By the time of the New Deal, however, much had changed. Sectional divisions that had previously impeded interstate collusion gradually disappeared. The slow knitting together of a national economy provided new and constant opportunities and temptations for states to attempt to exploit, rather than to compete to the benefit of, one another’s citizens. A political tide suddenly made Congress an effective agent of change. With the elements in place, the constitutional inversion of Greve’s title [*329] occurred when the New Deal Court finally ditched the old model and began to implement a completely different one.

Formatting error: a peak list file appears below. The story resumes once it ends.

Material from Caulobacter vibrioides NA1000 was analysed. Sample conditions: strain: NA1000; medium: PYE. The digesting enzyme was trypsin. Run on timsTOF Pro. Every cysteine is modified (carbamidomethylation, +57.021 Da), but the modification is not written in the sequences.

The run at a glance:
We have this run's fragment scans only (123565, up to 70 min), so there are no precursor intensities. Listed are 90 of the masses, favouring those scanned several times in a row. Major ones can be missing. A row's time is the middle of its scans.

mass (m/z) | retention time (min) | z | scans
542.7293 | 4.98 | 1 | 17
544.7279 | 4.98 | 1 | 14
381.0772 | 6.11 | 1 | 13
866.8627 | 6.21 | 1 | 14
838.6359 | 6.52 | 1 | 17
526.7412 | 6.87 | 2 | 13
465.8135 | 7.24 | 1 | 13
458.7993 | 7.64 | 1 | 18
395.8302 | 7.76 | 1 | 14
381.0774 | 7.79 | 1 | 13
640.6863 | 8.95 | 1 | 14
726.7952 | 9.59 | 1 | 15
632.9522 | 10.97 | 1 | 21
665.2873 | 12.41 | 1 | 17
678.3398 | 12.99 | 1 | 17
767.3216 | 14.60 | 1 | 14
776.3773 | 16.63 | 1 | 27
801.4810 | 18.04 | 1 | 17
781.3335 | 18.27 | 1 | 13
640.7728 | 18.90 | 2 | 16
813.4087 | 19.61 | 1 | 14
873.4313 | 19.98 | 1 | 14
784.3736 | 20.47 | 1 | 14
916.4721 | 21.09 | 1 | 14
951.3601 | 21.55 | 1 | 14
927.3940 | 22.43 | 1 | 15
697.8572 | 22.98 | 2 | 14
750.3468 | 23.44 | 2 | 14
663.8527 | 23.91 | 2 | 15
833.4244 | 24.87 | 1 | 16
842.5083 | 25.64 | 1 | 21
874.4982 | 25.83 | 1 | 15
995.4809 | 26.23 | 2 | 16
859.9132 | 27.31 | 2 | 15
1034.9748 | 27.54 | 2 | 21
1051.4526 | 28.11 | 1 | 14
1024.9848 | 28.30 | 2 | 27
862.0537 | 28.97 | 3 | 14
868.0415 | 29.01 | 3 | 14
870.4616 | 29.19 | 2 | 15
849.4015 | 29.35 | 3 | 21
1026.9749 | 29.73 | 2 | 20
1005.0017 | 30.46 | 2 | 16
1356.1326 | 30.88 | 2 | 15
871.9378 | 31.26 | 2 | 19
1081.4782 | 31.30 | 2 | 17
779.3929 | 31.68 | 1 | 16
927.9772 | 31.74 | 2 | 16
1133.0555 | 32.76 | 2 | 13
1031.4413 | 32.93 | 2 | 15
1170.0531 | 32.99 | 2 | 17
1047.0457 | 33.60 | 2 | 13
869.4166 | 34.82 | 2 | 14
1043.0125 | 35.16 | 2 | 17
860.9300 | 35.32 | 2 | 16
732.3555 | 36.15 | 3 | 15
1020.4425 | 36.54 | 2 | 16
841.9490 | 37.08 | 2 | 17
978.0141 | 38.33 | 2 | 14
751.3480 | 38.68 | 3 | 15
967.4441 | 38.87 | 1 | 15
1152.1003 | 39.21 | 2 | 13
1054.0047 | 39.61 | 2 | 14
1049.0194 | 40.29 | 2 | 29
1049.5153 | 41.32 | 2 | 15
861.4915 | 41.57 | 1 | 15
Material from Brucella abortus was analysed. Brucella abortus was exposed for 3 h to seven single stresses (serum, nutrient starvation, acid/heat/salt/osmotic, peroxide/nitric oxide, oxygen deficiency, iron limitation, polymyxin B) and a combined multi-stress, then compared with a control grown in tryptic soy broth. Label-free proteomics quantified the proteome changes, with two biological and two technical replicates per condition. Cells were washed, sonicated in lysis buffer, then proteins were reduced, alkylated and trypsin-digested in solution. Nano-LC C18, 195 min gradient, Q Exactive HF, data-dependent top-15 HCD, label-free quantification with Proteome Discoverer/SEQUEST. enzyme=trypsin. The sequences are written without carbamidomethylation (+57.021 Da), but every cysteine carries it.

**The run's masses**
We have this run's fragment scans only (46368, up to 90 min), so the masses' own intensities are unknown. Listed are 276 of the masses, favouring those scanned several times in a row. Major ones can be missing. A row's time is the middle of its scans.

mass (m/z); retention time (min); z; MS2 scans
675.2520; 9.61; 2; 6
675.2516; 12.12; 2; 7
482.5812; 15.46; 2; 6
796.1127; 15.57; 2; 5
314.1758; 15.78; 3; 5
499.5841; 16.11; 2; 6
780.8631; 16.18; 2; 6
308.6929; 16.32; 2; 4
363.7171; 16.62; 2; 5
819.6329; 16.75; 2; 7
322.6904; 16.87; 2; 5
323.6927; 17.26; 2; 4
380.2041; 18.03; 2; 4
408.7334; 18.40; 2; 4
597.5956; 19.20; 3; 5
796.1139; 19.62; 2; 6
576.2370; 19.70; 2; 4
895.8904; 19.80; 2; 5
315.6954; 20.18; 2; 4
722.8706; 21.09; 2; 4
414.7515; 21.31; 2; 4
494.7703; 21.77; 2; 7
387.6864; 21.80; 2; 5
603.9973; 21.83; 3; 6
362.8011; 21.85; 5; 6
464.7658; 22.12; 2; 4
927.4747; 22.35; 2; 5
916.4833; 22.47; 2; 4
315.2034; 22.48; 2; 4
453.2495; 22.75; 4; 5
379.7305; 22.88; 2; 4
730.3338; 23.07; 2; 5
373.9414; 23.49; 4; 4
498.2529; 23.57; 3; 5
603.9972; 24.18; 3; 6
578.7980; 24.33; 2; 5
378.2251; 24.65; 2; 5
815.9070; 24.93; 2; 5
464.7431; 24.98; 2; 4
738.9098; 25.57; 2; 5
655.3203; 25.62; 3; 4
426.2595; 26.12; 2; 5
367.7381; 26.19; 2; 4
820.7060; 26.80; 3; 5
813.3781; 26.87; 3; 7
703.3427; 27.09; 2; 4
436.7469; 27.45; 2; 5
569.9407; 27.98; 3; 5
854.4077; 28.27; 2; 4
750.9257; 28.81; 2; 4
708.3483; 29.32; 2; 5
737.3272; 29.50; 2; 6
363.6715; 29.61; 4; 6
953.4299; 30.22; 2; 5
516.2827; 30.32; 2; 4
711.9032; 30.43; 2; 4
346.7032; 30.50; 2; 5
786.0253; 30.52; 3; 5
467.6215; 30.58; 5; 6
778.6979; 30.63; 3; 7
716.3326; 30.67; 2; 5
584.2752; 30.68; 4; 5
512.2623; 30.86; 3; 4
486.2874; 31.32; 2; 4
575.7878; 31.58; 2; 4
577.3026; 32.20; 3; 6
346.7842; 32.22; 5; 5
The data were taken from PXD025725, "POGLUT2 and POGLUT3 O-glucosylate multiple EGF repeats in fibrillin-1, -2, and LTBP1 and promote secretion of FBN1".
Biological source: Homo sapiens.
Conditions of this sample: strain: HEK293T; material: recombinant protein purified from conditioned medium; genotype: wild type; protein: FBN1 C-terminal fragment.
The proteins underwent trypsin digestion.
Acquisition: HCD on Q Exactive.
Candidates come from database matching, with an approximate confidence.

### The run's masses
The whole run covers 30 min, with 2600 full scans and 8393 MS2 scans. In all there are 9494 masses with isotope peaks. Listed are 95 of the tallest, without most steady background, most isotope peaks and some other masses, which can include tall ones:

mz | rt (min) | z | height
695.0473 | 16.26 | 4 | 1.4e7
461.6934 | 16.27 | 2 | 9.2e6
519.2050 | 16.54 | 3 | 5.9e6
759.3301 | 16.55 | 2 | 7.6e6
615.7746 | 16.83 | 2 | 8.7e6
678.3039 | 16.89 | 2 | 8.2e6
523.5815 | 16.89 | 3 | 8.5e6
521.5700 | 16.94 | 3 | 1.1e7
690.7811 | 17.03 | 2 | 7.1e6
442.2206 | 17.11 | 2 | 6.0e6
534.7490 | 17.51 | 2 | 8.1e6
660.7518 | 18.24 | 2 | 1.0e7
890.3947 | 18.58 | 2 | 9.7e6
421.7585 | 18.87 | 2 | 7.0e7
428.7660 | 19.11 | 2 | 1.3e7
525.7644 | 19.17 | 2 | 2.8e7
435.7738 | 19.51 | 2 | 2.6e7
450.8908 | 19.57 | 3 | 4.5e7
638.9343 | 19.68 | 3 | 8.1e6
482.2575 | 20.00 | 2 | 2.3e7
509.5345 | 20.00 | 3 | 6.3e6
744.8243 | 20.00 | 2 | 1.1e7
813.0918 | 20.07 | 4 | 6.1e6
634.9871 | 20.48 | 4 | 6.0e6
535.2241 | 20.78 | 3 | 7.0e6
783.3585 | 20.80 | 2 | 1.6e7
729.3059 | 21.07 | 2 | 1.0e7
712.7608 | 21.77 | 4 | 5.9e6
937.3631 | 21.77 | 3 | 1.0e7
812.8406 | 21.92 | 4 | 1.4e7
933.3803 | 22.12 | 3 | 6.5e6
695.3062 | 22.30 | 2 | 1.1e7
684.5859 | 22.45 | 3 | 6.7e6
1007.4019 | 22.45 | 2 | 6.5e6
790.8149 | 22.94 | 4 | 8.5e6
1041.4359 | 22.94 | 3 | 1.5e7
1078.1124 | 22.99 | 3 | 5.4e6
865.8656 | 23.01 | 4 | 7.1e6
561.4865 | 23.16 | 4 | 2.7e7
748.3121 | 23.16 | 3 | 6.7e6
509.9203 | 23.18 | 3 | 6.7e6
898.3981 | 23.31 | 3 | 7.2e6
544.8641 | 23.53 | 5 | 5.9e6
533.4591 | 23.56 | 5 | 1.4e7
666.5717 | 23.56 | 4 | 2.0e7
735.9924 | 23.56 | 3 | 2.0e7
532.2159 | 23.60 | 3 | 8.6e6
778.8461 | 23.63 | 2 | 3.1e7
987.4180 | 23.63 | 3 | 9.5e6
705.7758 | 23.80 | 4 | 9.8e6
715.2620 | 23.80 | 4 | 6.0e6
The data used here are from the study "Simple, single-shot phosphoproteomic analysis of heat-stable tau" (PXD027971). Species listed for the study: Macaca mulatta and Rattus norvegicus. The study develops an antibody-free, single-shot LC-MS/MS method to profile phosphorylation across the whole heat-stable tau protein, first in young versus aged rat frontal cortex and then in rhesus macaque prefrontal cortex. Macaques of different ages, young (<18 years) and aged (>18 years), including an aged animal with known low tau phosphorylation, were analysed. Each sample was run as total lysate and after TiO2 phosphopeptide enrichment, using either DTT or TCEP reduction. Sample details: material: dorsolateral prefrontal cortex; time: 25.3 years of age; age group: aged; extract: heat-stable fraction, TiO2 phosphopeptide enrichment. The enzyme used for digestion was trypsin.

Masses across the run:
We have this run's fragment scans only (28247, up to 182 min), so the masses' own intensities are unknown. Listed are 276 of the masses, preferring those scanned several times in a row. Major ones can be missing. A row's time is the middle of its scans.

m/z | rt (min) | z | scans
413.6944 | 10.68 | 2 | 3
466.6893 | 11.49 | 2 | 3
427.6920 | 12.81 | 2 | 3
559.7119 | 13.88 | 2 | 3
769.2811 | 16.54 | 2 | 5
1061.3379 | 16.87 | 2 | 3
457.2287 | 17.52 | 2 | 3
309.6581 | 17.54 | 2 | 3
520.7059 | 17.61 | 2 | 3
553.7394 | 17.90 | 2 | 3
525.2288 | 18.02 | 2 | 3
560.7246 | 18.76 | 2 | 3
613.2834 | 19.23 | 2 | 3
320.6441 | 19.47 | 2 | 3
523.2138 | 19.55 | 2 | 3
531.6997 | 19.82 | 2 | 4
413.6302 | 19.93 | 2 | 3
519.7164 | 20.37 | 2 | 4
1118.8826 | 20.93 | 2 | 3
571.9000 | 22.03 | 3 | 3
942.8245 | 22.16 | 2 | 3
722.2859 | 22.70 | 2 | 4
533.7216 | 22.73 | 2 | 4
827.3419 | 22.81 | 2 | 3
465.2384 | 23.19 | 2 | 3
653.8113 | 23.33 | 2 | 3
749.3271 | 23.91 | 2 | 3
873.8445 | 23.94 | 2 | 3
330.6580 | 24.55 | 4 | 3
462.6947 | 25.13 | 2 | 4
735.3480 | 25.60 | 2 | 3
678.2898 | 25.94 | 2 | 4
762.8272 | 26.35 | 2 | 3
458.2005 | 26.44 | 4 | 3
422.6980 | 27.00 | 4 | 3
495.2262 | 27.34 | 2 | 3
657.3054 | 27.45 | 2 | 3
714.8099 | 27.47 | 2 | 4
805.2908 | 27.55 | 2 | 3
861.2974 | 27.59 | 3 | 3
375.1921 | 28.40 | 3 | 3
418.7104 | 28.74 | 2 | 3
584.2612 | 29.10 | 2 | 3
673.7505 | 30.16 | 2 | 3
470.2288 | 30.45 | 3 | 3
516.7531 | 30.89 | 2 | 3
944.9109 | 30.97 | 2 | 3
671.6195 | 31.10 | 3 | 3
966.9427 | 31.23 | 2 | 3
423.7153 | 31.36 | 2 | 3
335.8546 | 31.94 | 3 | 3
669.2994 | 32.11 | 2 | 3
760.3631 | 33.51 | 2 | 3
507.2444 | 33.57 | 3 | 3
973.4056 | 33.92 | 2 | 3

The new model, Greve asserts, was the complete opposite of the original one: a cartel model that, through various means, allowed states to collude among themselves and with the national government to increase their extraction of rents from productive enterprise. The Court’s main contributions to the legal institutionalization of this system included its adoption of a posture of deference toward all government power, whether exercised at the state or national level, and a loosening of dormant commerce clause constraints on state power. Some of the key errors that Greve assigns to the Court include the decision in Erie Railroad v. Tomkins, which undermined a kind of centralized control over commercial law that kept states from cheating; the doctrine in federalism jurisprudence of protecting the interest of “states as states,” a move that Greve contends institutionalized and gave effect to states’ interests in expropriating productive resources; and the deferential upholding of spending conditions, which Greve argues are generally imposed by Congress not to protect national interests but at the behest of states to cement and insulate anticompetitive arrangements. The result, Greve argues, is a form of federalism that would have been chosen not by the people who wished to benefit from it, but by the states, seeking to advance their interest as “autocratic revenue-maximizers” (p.90).